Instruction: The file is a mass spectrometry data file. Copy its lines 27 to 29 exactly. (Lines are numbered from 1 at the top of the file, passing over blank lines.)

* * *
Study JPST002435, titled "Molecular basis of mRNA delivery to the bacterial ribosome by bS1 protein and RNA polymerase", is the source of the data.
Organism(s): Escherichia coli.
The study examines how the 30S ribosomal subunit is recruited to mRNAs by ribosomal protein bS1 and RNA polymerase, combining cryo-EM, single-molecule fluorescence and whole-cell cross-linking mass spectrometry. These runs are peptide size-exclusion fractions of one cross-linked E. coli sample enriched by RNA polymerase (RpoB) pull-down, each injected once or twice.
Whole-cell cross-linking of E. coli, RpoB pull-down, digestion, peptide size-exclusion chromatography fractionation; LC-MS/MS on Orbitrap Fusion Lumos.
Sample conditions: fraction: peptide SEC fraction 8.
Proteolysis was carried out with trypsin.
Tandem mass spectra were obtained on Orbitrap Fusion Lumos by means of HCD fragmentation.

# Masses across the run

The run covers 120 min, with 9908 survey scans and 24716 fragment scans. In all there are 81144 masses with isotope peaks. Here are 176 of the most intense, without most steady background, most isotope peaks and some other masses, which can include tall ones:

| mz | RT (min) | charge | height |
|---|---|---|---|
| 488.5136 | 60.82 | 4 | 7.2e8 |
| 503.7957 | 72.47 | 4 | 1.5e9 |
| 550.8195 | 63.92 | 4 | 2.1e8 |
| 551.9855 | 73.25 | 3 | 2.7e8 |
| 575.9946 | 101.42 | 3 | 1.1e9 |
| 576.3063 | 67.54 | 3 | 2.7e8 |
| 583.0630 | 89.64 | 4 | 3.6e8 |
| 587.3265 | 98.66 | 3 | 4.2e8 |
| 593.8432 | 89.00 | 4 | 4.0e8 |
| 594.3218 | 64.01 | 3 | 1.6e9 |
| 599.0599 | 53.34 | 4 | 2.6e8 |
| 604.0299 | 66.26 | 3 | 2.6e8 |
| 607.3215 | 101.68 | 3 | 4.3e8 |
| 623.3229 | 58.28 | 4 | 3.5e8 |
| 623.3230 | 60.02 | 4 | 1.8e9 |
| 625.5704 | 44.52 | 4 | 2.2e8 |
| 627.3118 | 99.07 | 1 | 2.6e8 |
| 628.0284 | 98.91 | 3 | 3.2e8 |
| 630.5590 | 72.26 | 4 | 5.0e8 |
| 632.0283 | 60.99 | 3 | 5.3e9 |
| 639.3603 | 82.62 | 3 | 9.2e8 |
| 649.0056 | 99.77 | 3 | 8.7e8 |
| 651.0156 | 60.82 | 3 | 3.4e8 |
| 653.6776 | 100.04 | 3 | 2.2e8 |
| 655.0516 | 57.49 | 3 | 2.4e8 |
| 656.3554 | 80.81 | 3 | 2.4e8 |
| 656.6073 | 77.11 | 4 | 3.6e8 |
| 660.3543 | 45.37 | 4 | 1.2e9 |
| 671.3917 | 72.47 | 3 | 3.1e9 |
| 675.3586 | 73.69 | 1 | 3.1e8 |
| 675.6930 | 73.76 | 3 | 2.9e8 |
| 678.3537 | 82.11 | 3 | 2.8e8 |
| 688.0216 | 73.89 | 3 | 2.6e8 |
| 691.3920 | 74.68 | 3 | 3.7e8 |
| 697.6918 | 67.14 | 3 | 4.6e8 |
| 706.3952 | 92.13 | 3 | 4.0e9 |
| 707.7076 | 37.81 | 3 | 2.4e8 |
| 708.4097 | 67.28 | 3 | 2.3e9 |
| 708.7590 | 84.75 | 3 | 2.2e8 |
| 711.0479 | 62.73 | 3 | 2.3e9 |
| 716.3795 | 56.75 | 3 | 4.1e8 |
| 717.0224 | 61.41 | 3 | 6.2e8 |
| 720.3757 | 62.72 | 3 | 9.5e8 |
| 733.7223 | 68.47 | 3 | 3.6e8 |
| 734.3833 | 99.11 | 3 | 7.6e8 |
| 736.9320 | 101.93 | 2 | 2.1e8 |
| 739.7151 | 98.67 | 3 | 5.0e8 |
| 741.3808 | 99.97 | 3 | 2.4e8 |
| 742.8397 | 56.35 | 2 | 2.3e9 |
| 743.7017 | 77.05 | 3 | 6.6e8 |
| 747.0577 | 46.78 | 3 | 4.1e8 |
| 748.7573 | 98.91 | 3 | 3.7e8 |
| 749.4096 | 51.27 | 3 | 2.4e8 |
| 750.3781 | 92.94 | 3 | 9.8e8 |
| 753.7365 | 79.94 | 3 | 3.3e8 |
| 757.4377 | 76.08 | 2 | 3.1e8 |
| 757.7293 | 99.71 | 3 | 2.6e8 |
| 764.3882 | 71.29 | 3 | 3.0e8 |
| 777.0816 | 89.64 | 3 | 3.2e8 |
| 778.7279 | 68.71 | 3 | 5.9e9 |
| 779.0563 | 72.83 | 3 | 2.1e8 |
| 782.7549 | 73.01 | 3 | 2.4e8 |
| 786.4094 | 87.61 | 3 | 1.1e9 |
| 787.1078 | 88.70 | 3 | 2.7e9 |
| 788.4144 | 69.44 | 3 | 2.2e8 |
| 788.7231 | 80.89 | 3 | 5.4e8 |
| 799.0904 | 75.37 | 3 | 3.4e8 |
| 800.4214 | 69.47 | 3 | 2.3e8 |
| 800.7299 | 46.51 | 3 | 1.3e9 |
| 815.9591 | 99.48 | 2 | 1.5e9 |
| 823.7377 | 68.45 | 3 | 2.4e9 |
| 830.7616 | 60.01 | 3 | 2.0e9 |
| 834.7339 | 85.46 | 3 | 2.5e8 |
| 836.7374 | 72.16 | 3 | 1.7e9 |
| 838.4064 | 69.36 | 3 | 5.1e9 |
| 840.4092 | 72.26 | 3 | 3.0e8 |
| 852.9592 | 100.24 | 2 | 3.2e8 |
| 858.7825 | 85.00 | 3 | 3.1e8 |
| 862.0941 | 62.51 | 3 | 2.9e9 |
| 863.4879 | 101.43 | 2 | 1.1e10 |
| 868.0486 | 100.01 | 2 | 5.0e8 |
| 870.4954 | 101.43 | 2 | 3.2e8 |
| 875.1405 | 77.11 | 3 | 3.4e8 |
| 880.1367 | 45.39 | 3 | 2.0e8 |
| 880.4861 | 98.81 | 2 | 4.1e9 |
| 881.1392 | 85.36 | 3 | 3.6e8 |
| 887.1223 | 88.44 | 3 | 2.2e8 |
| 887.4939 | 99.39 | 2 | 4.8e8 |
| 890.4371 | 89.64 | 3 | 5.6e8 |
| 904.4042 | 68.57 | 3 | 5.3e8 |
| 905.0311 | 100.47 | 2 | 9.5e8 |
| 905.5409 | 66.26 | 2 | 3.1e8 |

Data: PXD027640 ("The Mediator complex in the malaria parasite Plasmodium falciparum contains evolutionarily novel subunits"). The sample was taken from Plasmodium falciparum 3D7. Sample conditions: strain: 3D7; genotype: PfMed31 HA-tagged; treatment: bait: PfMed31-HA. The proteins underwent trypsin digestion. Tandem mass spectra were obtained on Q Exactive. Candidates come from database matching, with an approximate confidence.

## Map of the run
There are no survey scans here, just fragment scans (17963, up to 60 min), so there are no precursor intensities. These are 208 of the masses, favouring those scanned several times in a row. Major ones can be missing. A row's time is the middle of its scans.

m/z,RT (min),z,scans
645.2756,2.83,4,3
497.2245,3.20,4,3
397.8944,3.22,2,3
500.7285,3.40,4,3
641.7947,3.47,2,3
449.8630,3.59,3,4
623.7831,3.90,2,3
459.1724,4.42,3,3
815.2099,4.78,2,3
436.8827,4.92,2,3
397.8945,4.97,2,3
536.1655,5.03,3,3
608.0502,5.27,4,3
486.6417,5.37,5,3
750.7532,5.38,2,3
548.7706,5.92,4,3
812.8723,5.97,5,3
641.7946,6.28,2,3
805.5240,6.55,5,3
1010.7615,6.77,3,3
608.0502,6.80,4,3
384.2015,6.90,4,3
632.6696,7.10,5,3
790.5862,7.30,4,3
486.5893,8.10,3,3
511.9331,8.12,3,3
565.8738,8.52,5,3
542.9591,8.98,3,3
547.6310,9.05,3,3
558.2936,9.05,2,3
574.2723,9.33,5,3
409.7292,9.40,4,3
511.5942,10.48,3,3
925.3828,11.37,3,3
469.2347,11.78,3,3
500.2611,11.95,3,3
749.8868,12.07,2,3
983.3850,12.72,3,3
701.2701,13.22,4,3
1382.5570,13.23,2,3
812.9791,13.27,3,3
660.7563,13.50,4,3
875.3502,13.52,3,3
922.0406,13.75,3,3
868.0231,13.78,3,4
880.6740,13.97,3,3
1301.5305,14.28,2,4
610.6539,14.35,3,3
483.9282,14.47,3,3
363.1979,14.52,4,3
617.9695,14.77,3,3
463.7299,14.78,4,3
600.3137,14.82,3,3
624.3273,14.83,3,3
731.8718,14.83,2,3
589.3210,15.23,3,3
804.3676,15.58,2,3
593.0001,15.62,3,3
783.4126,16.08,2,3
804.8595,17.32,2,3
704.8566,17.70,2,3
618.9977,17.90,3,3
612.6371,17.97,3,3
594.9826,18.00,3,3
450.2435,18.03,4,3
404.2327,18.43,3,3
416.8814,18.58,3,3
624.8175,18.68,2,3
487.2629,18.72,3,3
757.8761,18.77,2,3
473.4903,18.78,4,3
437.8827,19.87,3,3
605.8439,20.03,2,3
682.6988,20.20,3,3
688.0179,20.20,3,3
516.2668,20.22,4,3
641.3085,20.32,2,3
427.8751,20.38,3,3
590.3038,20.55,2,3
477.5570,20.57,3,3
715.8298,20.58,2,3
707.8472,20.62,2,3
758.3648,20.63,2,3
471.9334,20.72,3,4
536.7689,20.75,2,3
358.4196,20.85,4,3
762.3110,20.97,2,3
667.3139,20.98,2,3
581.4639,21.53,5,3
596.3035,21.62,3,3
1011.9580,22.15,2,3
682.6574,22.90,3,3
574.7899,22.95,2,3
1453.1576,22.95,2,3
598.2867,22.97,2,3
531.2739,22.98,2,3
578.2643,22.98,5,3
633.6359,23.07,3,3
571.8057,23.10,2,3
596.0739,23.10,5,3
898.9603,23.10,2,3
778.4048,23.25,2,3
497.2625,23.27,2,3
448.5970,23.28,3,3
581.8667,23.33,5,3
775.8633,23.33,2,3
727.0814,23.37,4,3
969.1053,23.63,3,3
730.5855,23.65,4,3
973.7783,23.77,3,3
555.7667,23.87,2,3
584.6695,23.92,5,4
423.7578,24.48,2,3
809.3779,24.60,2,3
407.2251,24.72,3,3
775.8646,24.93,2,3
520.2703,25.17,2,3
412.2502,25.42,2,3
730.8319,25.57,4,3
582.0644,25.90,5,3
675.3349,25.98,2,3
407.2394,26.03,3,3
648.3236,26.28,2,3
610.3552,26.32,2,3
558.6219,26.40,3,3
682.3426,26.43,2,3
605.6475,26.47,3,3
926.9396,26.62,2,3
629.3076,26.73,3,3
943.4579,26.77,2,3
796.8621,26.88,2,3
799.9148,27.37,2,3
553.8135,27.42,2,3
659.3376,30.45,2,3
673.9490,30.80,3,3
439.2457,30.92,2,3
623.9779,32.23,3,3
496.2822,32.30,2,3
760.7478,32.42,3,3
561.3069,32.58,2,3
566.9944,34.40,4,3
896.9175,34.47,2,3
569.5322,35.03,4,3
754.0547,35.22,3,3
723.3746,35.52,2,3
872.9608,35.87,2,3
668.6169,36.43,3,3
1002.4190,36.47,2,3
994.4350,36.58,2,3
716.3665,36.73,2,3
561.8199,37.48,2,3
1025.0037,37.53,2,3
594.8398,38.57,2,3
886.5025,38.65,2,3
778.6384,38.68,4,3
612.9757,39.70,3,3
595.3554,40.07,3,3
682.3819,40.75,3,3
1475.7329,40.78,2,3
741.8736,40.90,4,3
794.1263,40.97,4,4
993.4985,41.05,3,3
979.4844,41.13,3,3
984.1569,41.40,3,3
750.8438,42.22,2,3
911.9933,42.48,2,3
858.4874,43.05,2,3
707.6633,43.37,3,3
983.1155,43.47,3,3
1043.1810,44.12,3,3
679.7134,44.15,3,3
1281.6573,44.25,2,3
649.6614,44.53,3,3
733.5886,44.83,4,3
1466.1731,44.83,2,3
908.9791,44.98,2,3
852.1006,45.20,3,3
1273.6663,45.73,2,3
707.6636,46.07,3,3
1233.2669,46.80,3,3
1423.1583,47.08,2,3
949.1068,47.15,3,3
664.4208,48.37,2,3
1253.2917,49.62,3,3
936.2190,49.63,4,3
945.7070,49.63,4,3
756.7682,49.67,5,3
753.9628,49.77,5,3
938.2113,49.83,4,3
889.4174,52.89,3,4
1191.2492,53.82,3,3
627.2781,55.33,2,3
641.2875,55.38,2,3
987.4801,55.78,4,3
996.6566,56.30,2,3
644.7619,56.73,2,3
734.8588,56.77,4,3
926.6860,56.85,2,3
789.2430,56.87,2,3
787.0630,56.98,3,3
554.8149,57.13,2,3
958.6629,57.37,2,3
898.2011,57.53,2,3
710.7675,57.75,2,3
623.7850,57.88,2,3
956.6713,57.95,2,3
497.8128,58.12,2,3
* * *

| 625.5704 | 44.52 | 4 | 2.2e8 |
| 627.3118 | 99.07 | 1 | 2.6e8 |
| 628.0284 | 98.91 | 3 | 3.2e8 |